There has been limited exploration into family stigma. Future research may explore the breadth and depth of the problem and identify interventions that effectively reduce family stigma. The following family stigma research lacks a cohesive and comprehensive model and the studies typically explore perceptions of family members. Researchers explored whether family members experienced discrimination similar to people with mental illness. Studies demonstrated that between a quarter and a half of family members believe they should hide their relationship with a family member with mental illness in order to avoid bringing shame to the family (6–12). Three large studies reported about a fifth to a third of family members reported that their relative with mental illness caused strained and distant relationships with extended family members and friends (11–14). Additional research found 10% of a sample reported occasional avoidance by a few people (7). Findings demonstrated that between 20% and 30% of family members reported lower self-esteem because they have a relative with mental illness (11, 12, 15). Two studies explored variance between the family role and perceived avoidance; when compared to parents, spouses reported twice as much perceived avoidance (7, 13). Research also indicated that parents living with family members with mental illness reported more perceived avoidance than parents not living with family members with mental illness (7, 13). One study with 178 family members found that 25% worried other people might blame them for the relative’s mental illness (11). Additional reseach showed that family members with higher education were more likely to report perceived avoidance (7, 13).
Perspectives of the Public
Findings from a nationally representative study on public perceptions of family stigma indicated that family roles predicted stigma (16, 17). Parents were blamed for attributing the start of mental illness; they were also blamed for not helping the relative with mental illness adhere to recommended interventions. Furthermore, this nationally representative study found that when the general public blames family members for the relative’s mental illness, the public decreases its pity and in turn withholds help for family members (16, 17). Current research indicates that public perceptions of family stigma negatively impacts family members, which in turn, negatively impacts their relatives with mental illness.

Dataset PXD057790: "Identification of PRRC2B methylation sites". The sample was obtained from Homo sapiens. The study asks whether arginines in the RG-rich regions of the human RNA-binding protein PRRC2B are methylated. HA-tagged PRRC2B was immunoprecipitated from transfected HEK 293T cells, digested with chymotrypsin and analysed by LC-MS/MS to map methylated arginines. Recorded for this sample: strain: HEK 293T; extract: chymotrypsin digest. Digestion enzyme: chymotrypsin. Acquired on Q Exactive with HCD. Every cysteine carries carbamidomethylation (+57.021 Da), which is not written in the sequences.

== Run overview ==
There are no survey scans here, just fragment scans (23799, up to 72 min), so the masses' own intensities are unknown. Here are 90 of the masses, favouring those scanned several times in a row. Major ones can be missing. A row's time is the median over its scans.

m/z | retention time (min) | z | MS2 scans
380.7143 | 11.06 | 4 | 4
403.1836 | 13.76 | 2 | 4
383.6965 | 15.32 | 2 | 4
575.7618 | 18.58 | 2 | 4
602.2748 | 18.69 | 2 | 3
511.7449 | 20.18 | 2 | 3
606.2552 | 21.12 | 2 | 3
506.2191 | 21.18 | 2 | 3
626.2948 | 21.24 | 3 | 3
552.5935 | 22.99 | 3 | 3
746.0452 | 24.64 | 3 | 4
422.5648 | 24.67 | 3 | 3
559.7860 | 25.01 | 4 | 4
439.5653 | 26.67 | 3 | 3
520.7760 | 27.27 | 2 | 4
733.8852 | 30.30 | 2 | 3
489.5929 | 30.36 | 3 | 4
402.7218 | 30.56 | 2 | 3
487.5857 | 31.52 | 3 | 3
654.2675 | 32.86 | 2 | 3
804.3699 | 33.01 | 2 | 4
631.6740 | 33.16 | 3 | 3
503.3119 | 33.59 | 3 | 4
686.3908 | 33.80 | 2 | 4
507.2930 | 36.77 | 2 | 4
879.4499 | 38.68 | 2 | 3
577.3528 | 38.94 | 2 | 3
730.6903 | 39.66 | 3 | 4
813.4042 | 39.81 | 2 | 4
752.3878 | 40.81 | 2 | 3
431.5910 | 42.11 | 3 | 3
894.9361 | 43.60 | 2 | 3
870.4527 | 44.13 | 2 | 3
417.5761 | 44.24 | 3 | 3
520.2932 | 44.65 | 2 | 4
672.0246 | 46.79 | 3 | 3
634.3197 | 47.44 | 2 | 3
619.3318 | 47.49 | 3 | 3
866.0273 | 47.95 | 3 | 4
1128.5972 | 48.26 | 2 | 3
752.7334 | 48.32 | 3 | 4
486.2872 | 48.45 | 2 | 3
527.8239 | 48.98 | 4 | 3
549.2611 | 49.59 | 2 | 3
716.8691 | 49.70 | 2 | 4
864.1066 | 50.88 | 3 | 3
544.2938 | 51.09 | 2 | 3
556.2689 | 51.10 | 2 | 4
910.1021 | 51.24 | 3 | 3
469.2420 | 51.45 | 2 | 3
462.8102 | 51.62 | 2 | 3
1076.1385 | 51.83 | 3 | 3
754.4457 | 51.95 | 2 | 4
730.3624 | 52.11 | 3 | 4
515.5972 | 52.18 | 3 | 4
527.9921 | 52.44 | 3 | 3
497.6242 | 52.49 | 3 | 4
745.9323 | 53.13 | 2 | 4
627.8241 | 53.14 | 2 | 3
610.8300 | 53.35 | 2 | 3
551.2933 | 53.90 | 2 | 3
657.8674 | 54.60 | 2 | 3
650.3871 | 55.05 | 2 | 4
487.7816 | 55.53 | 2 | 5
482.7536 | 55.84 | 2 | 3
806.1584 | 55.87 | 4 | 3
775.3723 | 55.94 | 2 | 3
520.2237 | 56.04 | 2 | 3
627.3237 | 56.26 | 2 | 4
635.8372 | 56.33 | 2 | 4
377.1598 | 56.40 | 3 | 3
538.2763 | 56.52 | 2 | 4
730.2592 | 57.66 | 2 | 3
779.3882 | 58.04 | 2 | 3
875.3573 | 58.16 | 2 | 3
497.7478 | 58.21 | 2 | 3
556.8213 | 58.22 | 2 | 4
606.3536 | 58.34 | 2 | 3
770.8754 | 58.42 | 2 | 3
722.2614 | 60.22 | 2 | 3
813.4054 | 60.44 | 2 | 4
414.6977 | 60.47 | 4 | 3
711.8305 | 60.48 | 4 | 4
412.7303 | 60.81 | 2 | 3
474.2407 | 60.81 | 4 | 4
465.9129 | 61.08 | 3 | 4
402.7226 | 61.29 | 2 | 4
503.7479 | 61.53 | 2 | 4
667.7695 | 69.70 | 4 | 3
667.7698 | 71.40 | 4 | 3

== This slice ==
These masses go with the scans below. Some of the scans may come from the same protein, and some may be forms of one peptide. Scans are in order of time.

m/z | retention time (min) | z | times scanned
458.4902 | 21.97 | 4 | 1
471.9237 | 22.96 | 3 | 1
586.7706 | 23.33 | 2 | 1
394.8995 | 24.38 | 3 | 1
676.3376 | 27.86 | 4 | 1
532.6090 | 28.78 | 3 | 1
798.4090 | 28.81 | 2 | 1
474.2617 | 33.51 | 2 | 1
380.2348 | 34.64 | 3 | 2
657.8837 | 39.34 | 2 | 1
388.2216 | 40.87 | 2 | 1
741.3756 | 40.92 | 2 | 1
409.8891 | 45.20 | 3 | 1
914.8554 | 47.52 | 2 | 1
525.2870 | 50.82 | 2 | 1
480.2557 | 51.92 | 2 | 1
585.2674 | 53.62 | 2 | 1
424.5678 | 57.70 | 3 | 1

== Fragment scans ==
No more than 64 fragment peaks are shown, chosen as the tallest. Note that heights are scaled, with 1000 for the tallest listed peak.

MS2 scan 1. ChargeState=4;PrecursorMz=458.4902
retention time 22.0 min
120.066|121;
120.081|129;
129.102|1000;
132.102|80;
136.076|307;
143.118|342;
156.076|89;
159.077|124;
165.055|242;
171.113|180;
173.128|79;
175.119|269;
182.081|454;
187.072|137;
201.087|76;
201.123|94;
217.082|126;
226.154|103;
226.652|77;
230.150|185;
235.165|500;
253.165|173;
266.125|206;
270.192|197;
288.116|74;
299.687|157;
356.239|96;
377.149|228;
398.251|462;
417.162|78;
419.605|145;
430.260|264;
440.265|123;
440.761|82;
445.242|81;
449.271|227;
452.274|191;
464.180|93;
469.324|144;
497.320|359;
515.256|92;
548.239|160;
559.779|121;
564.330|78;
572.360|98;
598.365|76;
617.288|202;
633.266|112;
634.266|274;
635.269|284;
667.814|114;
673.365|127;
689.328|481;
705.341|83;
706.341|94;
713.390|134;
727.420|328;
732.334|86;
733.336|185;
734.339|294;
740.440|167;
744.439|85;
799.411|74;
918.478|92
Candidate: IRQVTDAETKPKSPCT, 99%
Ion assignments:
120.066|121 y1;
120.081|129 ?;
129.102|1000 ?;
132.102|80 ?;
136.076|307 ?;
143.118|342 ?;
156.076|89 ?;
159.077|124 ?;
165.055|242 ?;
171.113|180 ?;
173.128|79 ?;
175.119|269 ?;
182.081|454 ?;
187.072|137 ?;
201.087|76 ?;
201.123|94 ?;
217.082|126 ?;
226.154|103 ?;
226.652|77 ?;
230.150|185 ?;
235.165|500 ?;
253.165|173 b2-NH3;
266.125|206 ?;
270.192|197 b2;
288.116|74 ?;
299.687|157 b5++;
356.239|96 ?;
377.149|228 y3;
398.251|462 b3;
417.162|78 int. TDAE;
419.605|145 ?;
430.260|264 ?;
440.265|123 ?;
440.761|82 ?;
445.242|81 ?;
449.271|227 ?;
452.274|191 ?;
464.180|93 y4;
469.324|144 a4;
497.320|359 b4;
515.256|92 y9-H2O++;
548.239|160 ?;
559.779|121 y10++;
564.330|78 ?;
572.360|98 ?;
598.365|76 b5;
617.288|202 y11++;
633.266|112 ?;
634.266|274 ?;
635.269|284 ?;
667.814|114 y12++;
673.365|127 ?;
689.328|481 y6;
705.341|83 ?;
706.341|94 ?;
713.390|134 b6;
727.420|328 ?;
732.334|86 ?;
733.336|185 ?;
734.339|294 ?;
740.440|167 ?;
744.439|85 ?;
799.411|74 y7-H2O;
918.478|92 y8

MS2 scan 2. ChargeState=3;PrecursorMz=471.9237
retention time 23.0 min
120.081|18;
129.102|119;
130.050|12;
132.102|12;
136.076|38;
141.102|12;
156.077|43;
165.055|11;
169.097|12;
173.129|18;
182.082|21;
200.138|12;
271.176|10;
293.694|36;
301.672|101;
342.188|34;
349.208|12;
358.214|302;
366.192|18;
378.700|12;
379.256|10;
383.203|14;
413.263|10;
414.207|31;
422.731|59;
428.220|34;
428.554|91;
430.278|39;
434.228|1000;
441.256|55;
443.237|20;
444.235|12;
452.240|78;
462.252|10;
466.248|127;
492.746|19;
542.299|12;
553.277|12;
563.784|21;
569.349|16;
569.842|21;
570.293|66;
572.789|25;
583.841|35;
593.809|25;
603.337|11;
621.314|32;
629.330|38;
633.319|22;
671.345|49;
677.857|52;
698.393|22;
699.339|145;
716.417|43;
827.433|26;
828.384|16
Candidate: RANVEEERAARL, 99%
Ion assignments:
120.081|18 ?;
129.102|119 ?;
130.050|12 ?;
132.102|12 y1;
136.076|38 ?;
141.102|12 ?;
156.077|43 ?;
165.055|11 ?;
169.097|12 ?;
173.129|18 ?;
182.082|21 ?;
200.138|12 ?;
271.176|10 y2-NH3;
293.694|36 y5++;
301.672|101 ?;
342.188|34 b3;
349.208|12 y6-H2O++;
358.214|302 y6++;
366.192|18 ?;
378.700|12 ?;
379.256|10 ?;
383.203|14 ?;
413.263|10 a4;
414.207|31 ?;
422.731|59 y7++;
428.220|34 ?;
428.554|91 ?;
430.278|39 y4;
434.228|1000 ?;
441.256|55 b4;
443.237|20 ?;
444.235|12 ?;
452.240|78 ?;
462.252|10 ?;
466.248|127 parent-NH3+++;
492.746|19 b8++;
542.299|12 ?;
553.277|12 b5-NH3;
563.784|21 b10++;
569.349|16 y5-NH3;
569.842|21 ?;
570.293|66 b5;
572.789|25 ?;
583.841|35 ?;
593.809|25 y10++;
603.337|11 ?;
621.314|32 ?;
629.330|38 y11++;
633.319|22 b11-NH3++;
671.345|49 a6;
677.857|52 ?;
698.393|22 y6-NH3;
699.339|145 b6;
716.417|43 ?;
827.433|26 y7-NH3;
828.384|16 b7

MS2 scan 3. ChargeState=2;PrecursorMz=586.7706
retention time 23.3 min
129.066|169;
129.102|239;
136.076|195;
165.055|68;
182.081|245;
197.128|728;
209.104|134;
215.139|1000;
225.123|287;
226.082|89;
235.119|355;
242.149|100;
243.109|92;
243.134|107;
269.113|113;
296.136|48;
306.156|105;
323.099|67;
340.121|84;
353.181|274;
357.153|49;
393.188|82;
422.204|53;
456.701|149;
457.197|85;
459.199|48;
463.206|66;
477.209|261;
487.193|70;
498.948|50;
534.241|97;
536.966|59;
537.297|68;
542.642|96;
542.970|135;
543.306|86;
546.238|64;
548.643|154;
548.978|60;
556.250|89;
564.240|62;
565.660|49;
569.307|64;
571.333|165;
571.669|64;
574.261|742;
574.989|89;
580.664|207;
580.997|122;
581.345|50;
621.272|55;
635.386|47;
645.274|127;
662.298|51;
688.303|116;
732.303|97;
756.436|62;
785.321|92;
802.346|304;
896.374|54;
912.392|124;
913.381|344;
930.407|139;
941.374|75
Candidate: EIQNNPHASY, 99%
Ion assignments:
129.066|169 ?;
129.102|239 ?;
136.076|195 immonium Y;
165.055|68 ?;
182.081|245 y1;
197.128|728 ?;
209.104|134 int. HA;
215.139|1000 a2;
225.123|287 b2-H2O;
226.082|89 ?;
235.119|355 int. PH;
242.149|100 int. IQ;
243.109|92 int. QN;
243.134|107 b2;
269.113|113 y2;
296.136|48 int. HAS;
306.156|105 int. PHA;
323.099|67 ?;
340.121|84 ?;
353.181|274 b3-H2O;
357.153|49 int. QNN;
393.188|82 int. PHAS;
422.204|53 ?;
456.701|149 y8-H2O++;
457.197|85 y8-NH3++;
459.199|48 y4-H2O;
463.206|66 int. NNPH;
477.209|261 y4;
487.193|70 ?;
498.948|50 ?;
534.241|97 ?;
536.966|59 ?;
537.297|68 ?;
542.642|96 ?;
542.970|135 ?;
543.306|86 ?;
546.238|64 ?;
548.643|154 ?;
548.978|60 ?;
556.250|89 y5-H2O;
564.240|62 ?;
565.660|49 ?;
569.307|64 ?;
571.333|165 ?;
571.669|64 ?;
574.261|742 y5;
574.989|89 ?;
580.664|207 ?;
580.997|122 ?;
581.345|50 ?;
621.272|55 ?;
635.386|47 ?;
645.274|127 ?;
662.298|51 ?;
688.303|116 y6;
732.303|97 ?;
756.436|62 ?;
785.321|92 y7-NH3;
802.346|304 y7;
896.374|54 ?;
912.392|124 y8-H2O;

Eliminating Family Stigma
Researchers and advocates have jointly developed interventions that are effective in diminishing the stigma experienced by people with mental illness or by family members. These strategies may also be useful for guiding psychiatric trainees away from stigmatizing attitudes toward more empowering expectations. Psychiatrists may teach trainees some of the ways to incorporate addressing stigma into treatment plans. Psychiatrists may also incorporate strategies into treatment plans for family members to deal with stigma. Strategies may include family members developing an awareness of stigma, identifying coping techniques, finding safe and supportive environments to explore experiences with stigma, participating in anti-stigma programs, developing an awareness of the impact of stigma, and providing opportunities to practice coping skills. Moreover, psychiatrists may take an active role in setting up and providing antistigma interventions. These interventions are reviewed in terms of public versus self-stigma.
Research has identified three approaches to erasing public stigma: protest, education, and contact (3). Protest is a moral appeal for people to stop stigma; people should suppress stereotypes about mental illness. Protest research has shown, however, that thought suppression can actually lead to a rebound effect (18–20). Specifically, thought suppression includes telling people to avoid thinking negative thoughts about individuals with mental illness. However, the public may respond with anger by being told what to think. In turn, they endorse the opposite of the protest message. Overall, research indicates that people receiving a protest message are more likely to endorse a stereotype about a stigmatized group.
Education entails challenging myths about mental illness with facts. Education is especially appealing because a standardized curriculum can be designed and exported to schools and other educational venues across the country relatively quickly. Research on education is not always positive, however. Research suggests that education can lead to short term improvements in prejudice but that these improvements return to baseline soon after the education program ends (21). Moreover, participation in education programs has not been shown to influence discriminatory behaviors.
Contact involves fostering interactions between a person with mental illness and the public. Contact is most successful when the person with mental illness and the public are operating on similar planes (21). Neither group is dominant over the other. Research has shown that single sessions of contact change prejudice and diminish discrimination. These positive effects maintain over time—one study showed improved attitudes 1 week later (22).
Stigma change is most effective when stigma change programs target specific power groups—people whose acknowledged authority yields some control over individuals with mental illness. These targets include landlords and employers who can prevent people from obtaining fundamental life goals (23). Police officers are often called into situations where they must make decisions about people with mental illness in multiple venues: as victim, perpetrator, or witness (24). The officer needs to judge whether the person with mental illness is credible. Health care providers are also important targets. People with mental illness are frequently redirected from state-of-the-art health care to less quality services (25).